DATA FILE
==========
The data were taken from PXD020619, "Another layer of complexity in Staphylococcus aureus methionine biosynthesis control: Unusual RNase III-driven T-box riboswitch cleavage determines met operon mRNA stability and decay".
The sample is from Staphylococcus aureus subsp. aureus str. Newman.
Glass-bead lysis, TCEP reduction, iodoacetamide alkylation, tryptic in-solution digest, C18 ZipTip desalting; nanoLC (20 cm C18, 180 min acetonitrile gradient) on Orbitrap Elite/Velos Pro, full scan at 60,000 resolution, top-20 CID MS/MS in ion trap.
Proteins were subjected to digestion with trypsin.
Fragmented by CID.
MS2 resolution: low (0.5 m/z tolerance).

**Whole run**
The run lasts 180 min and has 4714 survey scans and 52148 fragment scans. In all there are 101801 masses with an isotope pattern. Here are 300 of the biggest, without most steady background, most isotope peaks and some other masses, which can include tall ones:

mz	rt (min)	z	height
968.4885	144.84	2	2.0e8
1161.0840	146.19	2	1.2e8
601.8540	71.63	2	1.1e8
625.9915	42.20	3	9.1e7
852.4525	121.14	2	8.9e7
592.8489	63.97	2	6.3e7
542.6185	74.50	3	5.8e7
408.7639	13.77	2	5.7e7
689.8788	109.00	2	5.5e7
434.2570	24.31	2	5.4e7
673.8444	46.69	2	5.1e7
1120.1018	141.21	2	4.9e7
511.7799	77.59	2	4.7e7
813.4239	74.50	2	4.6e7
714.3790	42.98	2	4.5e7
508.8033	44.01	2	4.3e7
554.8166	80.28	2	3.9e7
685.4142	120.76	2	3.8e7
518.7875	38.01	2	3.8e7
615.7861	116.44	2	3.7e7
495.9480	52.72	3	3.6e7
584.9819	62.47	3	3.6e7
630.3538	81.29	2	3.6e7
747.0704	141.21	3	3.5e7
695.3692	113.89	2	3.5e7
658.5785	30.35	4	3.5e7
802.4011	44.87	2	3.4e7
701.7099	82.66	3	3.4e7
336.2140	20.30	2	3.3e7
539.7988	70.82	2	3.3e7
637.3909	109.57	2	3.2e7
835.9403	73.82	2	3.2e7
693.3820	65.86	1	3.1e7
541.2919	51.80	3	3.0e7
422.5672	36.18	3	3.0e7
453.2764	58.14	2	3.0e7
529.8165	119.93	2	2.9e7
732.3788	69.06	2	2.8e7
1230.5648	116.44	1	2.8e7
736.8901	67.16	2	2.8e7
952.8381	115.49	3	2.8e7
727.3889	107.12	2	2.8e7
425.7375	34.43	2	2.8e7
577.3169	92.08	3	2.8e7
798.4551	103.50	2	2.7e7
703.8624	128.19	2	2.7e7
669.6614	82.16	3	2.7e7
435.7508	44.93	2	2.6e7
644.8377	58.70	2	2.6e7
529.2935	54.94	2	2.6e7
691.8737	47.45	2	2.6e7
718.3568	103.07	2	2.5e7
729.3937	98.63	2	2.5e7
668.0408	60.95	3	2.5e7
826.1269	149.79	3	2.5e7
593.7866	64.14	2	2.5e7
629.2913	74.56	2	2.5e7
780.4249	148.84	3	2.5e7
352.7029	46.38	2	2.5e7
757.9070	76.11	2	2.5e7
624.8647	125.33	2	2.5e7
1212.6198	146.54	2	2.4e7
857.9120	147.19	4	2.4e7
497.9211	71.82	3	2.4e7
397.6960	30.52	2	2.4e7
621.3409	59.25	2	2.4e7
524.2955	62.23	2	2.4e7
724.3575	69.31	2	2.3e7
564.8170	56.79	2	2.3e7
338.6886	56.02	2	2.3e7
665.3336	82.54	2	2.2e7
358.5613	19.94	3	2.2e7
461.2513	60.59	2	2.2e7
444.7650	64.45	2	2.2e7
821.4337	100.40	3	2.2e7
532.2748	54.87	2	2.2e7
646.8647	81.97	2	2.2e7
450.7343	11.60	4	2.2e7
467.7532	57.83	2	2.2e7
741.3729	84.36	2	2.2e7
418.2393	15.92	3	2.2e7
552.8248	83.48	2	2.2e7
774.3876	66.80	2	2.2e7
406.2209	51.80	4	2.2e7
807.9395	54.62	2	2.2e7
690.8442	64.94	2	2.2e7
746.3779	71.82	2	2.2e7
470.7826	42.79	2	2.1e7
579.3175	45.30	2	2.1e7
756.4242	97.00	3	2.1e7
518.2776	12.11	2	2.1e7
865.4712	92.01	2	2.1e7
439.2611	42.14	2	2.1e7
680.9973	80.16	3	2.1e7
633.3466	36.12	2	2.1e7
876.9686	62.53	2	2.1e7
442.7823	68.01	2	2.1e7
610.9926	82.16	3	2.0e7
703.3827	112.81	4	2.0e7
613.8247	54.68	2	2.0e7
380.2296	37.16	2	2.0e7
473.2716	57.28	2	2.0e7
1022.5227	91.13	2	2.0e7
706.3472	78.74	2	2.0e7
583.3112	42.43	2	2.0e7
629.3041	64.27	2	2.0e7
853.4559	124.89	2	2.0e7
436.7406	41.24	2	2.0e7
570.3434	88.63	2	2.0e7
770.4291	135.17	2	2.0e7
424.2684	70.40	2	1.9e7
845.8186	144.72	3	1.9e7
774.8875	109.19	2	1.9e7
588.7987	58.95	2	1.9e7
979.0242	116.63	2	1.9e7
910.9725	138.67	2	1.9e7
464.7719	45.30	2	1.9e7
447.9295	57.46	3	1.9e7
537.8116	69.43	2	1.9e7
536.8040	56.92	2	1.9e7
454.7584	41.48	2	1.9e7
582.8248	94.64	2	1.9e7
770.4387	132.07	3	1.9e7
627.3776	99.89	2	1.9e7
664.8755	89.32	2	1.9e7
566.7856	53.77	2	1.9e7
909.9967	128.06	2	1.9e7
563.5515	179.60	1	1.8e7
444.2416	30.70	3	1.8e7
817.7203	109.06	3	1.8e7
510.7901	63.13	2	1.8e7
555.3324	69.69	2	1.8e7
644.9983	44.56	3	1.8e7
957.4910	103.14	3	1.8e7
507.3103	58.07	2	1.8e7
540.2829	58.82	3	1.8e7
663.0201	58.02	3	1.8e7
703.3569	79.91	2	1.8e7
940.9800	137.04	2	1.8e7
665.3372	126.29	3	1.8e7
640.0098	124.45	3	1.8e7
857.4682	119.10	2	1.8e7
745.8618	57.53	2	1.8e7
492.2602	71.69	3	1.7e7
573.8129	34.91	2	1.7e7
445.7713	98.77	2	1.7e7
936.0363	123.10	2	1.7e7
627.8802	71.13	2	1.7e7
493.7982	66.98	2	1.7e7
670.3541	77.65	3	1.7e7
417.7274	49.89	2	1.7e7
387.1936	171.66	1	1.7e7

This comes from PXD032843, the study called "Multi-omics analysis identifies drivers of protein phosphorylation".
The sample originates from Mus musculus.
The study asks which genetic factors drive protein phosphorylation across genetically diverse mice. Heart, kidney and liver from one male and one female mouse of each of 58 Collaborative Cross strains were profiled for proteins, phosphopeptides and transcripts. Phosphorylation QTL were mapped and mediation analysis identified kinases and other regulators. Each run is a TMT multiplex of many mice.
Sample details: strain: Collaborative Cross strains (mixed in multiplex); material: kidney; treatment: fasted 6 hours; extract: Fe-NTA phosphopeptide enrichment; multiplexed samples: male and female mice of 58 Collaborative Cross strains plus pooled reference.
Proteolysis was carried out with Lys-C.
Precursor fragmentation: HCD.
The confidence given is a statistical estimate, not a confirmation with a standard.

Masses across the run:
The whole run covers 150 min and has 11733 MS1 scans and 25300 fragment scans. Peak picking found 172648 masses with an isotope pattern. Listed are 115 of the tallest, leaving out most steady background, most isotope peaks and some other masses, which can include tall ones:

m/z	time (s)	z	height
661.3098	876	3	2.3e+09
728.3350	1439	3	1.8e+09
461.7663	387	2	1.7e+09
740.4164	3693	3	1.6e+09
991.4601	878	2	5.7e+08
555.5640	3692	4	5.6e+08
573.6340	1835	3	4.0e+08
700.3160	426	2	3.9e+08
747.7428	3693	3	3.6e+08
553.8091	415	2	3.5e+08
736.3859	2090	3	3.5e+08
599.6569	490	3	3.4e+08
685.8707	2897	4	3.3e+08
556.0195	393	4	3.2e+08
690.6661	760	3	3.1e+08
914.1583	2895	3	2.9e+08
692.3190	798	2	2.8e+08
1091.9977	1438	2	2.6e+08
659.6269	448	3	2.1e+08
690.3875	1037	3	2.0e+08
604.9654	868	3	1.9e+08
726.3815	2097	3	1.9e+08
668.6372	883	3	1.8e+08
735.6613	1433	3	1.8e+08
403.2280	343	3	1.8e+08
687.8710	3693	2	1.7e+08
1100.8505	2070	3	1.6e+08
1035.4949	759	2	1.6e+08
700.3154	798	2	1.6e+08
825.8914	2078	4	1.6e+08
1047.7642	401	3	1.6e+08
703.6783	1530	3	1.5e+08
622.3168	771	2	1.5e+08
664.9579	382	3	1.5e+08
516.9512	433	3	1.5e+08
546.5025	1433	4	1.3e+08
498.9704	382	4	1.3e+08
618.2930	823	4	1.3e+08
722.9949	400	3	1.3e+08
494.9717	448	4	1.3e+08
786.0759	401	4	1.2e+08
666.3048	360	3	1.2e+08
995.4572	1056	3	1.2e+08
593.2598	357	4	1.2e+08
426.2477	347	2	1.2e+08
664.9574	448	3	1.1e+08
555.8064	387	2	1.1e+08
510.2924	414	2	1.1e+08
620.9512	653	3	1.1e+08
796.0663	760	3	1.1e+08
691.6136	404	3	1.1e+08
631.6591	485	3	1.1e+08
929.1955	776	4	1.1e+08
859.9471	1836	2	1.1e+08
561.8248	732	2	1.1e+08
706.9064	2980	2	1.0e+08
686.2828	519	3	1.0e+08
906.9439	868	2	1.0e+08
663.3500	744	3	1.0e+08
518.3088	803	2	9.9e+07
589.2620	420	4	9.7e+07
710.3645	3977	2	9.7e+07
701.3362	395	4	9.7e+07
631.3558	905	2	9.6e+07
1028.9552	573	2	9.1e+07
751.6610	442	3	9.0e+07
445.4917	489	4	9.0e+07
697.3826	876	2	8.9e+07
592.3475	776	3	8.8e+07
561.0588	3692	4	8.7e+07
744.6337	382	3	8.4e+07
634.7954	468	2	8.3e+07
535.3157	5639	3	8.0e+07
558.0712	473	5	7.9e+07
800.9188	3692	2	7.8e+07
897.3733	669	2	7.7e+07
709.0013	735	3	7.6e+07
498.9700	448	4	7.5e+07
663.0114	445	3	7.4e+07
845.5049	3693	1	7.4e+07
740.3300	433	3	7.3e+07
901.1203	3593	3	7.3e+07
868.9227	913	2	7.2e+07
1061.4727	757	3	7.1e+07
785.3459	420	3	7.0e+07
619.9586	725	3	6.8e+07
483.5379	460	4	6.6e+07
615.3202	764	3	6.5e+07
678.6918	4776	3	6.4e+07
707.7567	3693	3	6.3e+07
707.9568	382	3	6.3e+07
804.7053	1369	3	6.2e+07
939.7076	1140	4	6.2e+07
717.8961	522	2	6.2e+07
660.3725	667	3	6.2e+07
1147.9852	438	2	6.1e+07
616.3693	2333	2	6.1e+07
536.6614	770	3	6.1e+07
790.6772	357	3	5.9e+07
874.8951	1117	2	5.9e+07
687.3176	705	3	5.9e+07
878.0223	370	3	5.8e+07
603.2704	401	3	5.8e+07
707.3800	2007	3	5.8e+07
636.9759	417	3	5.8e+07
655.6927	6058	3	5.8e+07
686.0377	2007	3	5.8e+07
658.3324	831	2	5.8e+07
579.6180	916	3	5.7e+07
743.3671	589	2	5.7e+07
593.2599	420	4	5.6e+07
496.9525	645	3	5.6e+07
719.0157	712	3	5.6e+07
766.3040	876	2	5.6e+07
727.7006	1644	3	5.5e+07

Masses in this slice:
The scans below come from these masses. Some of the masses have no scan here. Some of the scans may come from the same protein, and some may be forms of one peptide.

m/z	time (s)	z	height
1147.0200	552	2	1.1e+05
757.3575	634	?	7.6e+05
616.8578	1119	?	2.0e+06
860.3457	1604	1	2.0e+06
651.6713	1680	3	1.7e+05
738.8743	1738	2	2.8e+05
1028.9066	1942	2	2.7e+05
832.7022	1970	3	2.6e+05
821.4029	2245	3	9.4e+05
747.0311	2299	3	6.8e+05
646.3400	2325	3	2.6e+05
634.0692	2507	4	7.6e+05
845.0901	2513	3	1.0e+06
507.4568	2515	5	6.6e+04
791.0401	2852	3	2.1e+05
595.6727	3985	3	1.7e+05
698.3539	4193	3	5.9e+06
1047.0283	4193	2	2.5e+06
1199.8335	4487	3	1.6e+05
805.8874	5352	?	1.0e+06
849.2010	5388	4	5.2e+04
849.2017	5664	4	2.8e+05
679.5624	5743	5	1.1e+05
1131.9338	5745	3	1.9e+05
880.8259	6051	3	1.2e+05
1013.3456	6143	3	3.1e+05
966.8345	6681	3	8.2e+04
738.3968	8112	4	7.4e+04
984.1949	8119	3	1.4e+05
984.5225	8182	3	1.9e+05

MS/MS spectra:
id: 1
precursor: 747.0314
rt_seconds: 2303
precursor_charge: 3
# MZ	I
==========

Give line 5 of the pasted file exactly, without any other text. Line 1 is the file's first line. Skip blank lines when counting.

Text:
Fragmented by CID.